“I was only there for two years in a house run by a spinster and shared with eight other boys,” says a surprisingly friendly Koç over a vast spread of raw food served by two staff.
Sitting in the middle of the dining table is a centrepiece of rhinoceroses. In fact there are rhinos everywhere – made of leather, hessian, porcelain, velvet – even in the toilet. Koç picks up something that looks like Cinderella’s glass slipper, except that it has a large horn protruding from its toe.
“I suppose I am fascinated by them because they shouldn’t really still exist – they’re dinosaurs,” he muses in sonorous, scholastic-sounding English. At 50, with pellucid blue eyes, Koç looks like a bird of prey but he has the manners of a turtle dove.
His conversation is peppered with old world courtesies – “these are rather nice,” he says, proffering some sesame-toasted kale leaves – though he may be less charming when discussing gas prices rather than art.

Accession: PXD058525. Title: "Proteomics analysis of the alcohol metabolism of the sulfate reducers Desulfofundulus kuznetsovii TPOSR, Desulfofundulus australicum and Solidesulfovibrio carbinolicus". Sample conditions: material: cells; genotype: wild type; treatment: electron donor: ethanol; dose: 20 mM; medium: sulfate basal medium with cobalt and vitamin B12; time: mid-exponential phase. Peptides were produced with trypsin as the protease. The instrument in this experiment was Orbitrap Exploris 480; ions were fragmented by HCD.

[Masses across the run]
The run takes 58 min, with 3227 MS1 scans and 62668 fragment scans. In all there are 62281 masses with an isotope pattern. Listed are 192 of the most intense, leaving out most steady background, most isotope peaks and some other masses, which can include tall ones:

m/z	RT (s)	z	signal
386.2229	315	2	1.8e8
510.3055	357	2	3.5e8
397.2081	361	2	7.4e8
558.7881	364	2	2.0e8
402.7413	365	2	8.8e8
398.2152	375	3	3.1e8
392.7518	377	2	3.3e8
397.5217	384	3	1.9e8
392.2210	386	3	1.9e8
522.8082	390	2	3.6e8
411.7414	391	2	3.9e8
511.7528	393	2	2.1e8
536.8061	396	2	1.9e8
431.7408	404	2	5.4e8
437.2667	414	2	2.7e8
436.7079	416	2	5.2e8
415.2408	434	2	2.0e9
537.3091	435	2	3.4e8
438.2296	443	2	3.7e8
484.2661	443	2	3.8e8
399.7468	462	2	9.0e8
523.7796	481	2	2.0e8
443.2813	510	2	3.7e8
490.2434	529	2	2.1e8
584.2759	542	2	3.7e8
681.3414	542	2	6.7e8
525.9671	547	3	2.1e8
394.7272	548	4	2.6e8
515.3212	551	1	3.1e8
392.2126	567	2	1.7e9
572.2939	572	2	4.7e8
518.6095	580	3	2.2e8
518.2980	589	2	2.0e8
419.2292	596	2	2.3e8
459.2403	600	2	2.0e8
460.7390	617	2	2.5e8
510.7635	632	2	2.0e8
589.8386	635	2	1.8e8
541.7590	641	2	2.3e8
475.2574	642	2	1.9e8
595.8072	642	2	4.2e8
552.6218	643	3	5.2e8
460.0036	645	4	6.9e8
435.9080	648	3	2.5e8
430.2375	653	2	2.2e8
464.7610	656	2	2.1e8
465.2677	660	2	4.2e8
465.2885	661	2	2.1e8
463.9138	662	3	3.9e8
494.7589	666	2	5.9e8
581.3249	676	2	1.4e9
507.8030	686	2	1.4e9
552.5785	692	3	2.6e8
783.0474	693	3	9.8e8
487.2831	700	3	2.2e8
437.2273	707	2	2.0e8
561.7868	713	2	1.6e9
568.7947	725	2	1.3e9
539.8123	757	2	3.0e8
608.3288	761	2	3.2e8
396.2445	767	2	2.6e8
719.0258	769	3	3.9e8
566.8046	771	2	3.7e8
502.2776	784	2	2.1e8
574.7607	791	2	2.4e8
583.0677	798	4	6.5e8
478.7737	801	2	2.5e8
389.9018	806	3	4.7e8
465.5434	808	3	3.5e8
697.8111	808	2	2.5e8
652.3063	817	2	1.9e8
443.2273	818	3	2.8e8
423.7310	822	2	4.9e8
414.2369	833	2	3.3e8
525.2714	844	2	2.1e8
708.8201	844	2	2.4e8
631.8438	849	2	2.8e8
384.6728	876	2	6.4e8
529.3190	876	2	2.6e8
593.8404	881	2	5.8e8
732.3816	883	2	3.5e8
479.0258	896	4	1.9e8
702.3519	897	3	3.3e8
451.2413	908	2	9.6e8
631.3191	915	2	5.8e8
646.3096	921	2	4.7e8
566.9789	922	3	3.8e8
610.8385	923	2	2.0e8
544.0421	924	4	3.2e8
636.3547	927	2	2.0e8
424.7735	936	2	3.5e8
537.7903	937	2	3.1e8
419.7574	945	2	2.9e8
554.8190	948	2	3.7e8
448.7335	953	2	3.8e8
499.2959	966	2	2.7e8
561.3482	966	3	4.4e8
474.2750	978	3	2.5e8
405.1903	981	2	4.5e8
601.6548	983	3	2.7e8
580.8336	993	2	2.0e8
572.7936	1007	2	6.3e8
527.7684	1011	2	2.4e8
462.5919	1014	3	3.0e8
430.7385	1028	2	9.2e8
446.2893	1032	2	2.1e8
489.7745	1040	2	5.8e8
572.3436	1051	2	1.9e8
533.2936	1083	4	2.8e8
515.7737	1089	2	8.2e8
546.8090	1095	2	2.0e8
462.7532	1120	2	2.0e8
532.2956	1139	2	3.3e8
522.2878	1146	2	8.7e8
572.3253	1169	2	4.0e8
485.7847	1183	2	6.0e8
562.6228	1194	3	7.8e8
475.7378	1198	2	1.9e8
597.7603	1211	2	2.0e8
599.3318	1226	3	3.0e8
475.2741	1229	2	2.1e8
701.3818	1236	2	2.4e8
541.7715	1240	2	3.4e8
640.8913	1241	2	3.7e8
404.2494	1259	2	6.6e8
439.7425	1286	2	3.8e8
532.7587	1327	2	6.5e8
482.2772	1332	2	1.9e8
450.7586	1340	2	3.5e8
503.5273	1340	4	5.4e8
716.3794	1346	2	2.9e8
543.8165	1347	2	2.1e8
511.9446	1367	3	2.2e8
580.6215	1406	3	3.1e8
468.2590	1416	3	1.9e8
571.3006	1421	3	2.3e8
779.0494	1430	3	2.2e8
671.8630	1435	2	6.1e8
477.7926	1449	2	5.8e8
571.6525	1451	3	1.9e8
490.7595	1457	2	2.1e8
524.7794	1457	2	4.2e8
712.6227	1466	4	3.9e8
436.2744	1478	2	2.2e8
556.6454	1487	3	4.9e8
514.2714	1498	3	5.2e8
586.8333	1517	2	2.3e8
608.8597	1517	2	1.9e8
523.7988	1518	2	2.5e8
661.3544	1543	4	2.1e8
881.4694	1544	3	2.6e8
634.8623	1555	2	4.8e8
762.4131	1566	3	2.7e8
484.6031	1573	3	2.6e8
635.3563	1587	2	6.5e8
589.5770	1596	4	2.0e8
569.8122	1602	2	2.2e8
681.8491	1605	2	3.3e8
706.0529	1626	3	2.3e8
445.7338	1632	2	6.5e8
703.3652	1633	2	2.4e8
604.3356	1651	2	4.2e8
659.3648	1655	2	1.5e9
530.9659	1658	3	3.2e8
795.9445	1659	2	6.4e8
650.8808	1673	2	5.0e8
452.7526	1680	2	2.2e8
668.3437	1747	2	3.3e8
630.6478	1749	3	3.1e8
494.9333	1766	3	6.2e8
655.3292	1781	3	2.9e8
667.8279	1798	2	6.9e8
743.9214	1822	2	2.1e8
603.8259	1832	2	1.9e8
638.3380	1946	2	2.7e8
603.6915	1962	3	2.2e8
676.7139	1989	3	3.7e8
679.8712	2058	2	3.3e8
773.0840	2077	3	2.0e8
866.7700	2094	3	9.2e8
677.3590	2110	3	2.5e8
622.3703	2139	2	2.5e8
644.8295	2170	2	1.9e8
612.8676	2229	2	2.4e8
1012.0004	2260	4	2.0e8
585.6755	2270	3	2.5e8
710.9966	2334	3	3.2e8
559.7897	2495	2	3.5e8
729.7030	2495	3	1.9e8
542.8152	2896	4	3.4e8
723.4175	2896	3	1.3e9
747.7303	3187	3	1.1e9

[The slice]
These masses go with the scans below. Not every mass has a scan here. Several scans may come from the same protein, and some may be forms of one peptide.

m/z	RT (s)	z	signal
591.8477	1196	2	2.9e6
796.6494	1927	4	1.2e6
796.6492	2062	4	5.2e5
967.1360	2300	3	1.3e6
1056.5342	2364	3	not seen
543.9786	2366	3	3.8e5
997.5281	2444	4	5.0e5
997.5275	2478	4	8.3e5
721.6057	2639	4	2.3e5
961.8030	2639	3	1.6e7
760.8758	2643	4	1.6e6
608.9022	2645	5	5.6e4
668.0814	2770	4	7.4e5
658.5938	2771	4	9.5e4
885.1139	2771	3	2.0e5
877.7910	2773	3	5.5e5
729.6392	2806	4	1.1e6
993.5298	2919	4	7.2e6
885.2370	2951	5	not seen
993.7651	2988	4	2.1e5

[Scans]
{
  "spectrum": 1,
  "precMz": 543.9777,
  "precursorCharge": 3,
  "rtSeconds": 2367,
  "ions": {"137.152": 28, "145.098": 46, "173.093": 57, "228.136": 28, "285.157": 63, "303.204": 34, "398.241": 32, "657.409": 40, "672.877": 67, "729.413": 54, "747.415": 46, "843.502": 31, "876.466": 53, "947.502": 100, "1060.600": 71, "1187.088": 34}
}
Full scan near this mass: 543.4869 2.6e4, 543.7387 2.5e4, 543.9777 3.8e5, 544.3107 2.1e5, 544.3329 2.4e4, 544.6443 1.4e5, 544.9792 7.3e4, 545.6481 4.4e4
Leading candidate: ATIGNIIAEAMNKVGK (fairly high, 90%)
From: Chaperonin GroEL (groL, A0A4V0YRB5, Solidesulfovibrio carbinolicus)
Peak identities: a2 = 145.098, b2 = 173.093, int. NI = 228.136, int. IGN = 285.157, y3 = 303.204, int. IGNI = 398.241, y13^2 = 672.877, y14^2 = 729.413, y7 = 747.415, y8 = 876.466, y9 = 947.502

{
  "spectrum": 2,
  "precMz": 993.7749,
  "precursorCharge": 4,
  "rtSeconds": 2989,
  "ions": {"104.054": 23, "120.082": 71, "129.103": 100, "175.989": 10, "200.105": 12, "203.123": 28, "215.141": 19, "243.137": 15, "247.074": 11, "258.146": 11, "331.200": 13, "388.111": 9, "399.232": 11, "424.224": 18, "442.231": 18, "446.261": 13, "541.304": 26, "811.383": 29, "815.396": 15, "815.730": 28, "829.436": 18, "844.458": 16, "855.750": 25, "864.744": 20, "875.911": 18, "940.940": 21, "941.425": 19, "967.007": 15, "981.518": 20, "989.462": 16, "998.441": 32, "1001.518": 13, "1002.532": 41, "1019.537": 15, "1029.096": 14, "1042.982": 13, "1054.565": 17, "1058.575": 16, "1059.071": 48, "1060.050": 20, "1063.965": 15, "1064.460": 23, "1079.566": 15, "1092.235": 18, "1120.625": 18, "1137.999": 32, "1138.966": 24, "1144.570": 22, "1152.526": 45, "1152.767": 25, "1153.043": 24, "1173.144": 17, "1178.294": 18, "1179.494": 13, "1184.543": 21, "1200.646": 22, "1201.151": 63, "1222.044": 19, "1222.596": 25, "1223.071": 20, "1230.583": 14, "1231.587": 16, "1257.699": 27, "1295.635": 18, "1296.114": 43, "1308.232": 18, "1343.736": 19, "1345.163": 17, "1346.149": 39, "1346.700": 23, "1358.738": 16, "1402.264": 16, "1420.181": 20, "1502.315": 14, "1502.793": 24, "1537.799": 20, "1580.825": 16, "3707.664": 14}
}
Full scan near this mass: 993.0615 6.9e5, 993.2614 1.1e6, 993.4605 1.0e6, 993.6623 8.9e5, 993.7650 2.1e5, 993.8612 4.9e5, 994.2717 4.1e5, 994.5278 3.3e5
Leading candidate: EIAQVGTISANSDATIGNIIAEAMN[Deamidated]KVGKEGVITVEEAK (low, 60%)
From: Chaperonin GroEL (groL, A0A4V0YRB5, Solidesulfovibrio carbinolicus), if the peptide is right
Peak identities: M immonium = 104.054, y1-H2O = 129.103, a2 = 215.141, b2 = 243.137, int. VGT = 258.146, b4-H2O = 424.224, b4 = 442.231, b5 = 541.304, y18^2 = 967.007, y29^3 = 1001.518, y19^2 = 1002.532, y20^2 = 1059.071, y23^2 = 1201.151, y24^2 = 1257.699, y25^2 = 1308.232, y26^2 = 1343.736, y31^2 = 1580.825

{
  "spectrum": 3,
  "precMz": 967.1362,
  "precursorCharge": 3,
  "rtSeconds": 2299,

The house is one of many he owns – he occupies another “more introverted” palace, also on the Bosphorus, during the winter months, and he has a duplex party pad in the centre of Istanbul.
In this, his summer house, the walls are studded with the first things Koç collected – Iznik plates – and row upon row of artists’ self-portraits. Paintings by Francis Bacon and Stanley Spencer are crammed next to ones by Otto Mueller and Egon Schiele.
“I have always been fascinated by self-portraits. It’s very difficult to do a good portrait and doubly difficult to do a good self-portrait,” he says. There are portraits of Koç too, including a penetrating, gimlet-eyed one by Julian Opie that he shows me on his iPad.
But eclipsing all else is his array of erotic art. Everything from Japanese ivory Shunga sculptures to life-size figures by the Chapman brothers jostles for position in what looks like a Victorian drawing room with very un-Victorian things in it. “I am interested in sex and death,” Koç explains.